The other thing I notice is that this approach has a very high fermented flour ratio. I've always had trouble with high inoculations in medium or soft dough, but this is a very low hydration dough, given it has whole wheat, whole rye, and whole spelt in it. Maybe the high inoculation levels that would normally result in fairly rapid overproofing are offset by the very firm consistency and colder temperatures, so you end up with the right overall consistency in the end. I'm still a little surprised this recipe doesn't result in a very dense bread.

I guess it's yet another thing on the list to try. The list seems to grows bigger by the day, and I only knock things off the list a few times a month.

By the way, I agree that really wet dough may be too much trouble for little flavor gain. However, a long soak, hydration for a medium soft dough, and medium to small inoculations combined with enough kneading and some folding has resulted in a reasonably light , soft, moist texture and good flavor with whole wheat flours in my experience so far. The sourdough sandwich bread recipe I blogged  a while ago is so far my favorite whole grain sourdough bread.

Bill

JMonkey's picture
JMonkey

I forgot to mention that my house is pretty cold these days. Usually about 62 in the morning and no more than 64 or 66 during the day. So I did extend the final fermentation to about 7 hours, instead of 5 hours, because the dough still felt too springy to my touch.

On another note, I'd totally missed your sandwich bread post. Very cool! That was during the period when I was almost entirely absent, trying to get ready for the big move. I LOVE how you describe incorporating the firm starter into the soaker. I'll definitely have to try that.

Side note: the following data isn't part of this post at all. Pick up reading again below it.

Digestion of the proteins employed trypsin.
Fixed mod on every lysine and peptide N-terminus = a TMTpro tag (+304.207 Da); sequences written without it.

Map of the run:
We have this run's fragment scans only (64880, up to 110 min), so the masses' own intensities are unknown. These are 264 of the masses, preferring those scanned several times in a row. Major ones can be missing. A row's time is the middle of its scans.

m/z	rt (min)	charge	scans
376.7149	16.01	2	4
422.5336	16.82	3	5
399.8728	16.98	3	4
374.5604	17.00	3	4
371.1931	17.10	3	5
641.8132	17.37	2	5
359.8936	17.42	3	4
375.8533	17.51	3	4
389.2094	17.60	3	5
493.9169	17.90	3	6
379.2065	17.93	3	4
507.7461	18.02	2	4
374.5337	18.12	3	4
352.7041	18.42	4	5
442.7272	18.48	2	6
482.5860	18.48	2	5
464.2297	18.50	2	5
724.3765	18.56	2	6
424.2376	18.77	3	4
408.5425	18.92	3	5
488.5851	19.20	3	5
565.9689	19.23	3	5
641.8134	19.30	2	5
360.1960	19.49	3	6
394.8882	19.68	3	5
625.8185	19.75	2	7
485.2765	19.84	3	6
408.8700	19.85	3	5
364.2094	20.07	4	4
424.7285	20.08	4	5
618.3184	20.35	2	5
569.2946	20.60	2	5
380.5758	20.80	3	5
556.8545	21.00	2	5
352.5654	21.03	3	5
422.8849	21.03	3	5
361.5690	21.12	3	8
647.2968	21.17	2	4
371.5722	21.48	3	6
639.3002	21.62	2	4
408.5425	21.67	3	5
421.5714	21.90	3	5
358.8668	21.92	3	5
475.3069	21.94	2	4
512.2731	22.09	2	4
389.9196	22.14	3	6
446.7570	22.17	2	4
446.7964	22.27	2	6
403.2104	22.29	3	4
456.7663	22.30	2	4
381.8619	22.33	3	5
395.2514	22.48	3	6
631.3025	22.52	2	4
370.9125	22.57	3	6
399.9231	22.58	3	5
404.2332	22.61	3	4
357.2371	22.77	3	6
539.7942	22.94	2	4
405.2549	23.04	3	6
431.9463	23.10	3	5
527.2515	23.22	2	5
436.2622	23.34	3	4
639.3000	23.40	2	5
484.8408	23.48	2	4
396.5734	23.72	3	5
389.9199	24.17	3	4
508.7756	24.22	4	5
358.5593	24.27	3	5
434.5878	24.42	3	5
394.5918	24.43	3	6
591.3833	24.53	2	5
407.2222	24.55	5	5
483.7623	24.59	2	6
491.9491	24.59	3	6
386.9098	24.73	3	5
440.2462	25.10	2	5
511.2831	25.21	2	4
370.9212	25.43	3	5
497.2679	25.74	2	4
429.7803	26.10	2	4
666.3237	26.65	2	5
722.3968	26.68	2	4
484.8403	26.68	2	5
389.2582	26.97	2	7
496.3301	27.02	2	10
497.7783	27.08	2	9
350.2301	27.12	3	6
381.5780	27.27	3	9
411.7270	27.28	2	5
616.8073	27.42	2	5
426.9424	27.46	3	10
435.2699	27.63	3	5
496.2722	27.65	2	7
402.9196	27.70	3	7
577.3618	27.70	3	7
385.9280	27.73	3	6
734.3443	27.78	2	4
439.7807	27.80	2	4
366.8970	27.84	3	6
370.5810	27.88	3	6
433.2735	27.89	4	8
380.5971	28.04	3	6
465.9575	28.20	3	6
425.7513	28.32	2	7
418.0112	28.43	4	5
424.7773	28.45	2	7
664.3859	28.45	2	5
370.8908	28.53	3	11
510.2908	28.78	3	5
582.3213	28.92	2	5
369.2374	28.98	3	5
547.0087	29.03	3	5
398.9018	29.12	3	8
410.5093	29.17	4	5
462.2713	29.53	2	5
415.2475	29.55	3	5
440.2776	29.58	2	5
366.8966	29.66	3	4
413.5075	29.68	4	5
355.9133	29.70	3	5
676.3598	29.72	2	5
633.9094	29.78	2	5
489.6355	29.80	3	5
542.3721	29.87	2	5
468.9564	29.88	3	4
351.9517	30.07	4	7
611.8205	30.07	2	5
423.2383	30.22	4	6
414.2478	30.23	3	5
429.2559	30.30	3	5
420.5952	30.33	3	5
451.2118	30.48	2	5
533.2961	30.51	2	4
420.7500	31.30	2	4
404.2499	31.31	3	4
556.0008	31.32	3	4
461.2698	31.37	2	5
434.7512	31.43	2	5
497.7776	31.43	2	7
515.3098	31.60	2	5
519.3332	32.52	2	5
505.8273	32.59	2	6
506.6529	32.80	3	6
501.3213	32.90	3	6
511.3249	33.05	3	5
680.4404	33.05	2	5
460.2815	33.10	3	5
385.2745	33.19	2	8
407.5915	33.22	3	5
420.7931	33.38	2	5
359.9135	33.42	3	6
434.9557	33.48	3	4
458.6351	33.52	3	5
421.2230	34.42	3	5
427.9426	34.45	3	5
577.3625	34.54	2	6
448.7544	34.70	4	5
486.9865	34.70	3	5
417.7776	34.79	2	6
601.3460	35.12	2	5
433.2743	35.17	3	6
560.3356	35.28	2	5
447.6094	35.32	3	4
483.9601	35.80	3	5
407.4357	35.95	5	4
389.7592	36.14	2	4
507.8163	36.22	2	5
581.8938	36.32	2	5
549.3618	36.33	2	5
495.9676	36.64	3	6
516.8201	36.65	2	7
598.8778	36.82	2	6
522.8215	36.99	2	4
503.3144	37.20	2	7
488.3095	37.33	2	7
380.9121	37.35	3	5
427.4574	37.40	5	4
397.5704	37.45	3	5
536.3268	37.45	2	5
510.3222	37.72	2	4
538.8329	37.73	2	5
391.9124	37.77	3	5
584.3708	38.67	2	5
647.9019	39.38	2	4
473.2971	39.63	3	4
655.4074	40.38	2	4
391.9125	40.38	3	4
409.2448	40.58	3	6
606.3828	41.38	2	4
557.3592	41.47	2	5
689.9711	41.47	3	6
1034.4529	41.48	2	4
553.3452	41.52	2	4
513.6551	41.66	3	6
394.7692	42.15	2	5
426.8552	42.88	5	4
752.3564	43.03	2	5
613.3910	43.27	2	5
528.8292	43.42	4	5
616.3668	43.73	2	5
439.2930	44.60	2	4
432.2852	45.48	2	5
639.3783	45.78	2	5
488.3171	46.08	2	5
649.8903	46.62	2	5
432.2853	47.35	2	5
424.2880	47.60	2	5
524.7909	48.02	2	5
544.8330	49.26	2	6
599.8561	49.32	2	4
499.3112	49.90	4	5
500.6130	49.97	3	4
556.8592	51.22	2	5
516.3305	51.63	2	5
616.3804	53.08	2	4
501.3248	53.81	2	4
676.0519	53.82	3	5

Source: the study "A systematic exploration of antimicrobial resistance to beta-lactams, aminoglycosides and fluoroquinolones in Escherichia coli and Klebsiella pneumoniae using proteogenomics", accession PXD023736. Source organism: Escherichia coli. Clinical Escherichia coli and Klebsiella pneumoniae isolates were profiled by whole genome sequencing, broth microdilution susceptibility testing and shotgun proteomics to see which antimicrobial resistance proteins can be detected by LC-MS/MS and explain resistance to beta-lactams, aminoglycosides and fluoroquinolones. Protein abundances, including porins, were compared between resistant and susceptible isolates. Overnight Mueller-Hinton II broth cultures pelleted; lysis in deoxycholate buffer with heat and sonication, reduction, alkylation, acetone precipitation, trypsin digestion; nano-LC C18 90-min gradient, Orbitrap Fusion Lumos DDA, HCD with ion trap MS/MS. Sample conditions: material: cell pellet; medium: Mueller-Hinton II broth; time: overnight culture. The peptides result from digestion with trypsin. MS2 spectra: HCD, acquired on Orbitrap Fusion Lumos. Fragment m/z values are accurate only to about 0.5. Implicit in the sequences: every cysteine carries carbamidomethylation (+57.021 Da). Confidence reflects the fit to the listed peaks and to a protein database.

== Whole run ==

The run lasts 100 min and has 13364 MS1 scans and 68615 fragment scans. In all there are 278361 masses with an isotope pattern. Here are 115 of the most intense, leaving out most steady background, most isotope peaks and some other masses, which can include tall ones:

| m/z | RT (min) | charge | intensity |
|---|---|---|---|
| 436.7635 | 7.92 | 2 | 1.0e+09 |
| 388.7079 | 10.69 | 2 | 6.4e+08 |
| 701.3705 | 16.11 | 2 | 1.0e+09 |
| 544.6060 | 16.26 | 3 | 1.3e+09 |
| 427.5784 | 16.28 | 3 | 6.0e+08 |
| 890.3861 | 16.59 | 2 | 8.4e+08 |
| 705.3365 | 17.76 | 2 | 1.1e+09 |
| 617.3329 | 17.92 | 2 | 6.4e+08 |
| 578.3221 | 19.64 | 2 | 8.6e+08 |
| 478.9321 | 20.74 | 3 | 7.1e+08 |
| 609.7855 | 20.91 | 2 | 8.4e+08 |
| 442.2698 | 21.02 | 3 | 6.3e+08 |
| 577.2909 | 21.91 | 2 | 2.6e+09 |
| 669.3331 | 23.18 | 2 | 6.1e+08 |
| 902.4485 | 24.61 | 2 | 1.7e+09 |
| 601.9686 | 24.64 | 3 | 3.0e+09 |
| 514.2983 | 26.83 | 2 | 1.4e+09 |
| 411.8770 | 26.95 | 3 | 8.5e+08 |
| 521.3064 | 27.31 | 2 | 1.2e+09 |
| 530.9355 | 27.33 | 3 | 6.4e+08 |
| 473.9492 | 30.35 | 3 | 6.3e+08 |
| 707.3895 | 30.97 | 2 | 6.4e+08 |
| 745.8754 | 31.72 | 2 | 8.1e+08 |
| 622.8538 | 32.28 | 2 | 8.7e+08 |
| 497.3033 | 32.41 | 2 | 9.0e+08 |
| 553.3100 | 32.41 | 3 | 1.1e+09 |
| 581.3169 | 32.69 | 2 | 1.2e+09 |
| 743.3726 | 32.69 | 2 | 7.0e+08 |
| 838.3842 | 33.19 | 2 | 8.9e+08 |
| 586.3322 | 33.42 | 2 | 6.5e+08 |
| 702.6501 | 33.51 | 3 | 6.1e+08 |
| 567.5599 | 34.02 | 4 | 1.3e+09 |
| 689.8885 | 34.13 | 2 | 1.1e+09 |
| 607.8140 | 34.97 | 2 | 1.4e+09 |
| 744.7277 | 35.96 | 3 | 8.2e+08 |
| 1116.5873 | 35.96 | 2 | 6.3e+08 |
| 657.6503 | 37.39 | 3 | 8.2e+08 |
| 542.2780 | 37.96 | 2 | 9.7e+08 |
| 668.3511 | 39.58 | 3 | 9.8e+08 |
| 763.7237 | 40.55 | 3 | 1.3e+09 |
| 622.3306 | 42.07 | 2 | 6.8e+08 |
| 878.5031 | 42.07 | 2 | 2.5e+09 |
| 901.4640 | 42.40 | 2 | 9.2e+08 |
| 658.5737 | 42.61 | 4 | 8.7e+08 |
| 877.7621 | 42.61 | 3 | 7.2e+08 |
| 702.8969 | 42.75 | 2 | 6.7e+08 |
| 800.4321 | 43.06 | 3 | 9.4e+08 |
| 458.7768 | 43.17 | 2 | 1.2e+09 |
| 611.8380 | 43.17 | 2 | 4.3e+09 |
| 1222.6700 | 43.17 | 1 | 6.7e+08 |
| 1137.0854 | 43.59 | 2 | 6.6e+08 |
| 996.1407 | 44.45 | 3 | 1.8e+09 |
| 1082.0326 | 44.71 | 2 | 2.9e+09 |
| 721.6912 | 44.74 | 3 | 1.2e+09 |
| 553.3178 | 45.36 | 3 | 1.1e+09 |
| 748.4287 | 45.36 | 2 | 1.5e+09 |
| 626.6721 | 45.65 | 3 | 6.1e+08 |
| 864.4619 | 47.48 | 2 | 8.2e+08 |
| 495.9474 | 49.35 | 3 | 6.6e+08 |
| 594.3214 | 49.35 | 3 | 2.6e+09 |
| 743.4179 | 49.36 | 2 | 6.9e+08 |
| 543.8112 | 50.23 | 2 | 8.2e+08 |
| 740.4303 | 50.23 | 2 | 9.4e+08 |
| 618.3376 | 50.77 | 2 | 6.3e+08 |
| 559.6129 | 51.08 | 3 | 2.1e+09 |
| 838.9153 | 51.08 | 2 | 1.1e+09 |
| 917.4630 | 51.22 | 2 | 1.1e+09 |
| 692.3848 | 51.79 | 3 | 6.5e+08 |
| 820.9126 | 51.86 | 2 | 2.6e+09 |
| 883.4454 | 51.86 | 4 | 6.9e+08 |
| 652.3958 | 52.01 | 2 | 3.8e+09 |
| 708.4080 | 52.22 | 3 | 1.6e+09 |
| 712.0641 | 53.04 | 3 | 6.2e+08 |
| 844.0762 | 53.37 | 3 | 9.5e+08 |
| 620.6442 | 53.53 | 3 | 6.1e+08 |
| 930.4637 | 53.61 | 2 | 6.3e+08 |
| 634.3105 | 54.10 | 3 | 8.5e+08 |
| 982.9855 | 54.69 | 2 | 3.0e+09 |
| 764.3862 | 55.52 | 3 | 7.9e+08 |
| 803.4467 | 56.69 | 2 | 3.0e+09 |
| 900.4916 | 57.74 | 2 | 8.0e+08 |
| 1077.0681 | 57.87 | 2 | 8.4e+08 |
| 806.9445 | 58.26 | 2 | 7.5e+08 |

bwraith's picture
bwraith

It's still warm in most of the house, but I noticed a bit of a chill and 69F in one end of the house today. It's been cool outside the last couple of days. So, I guess winter temperatures and different winter strategies for fermentation are around the corner finally. I've been wondering when it might finally start acting like fall around here.

Glad you liked the Sourdough Sandwich WW bread. The pizza technique for bringing together the epoxy dough does take some of the work out of it. I've now combined that approach with the Glezer "squeezing and extruding" hand kneading technique and find it works very well to both mix and knead the epoxy dough by hand. I alternate the "squeezing and extruding up and down the dough" with some french folds, and then let rest for a minute while I wash off any developing stickiness, rewet, and rest my hands, followed by another bout and just keep that going for 20-30 minutes. It is a relaxing way to knead without working up much of a sweat, if you want to knead a larger dough by hand. The squeezing and extruding not only develops the gluten quickly, but also forces the ingredients to integrate rapidly. Then the french fold quickly smooths out and stretches the gluten. The one minute rest lets both the gluten relax and your fingers to rest and recover, as well as wash and rewet.

Bill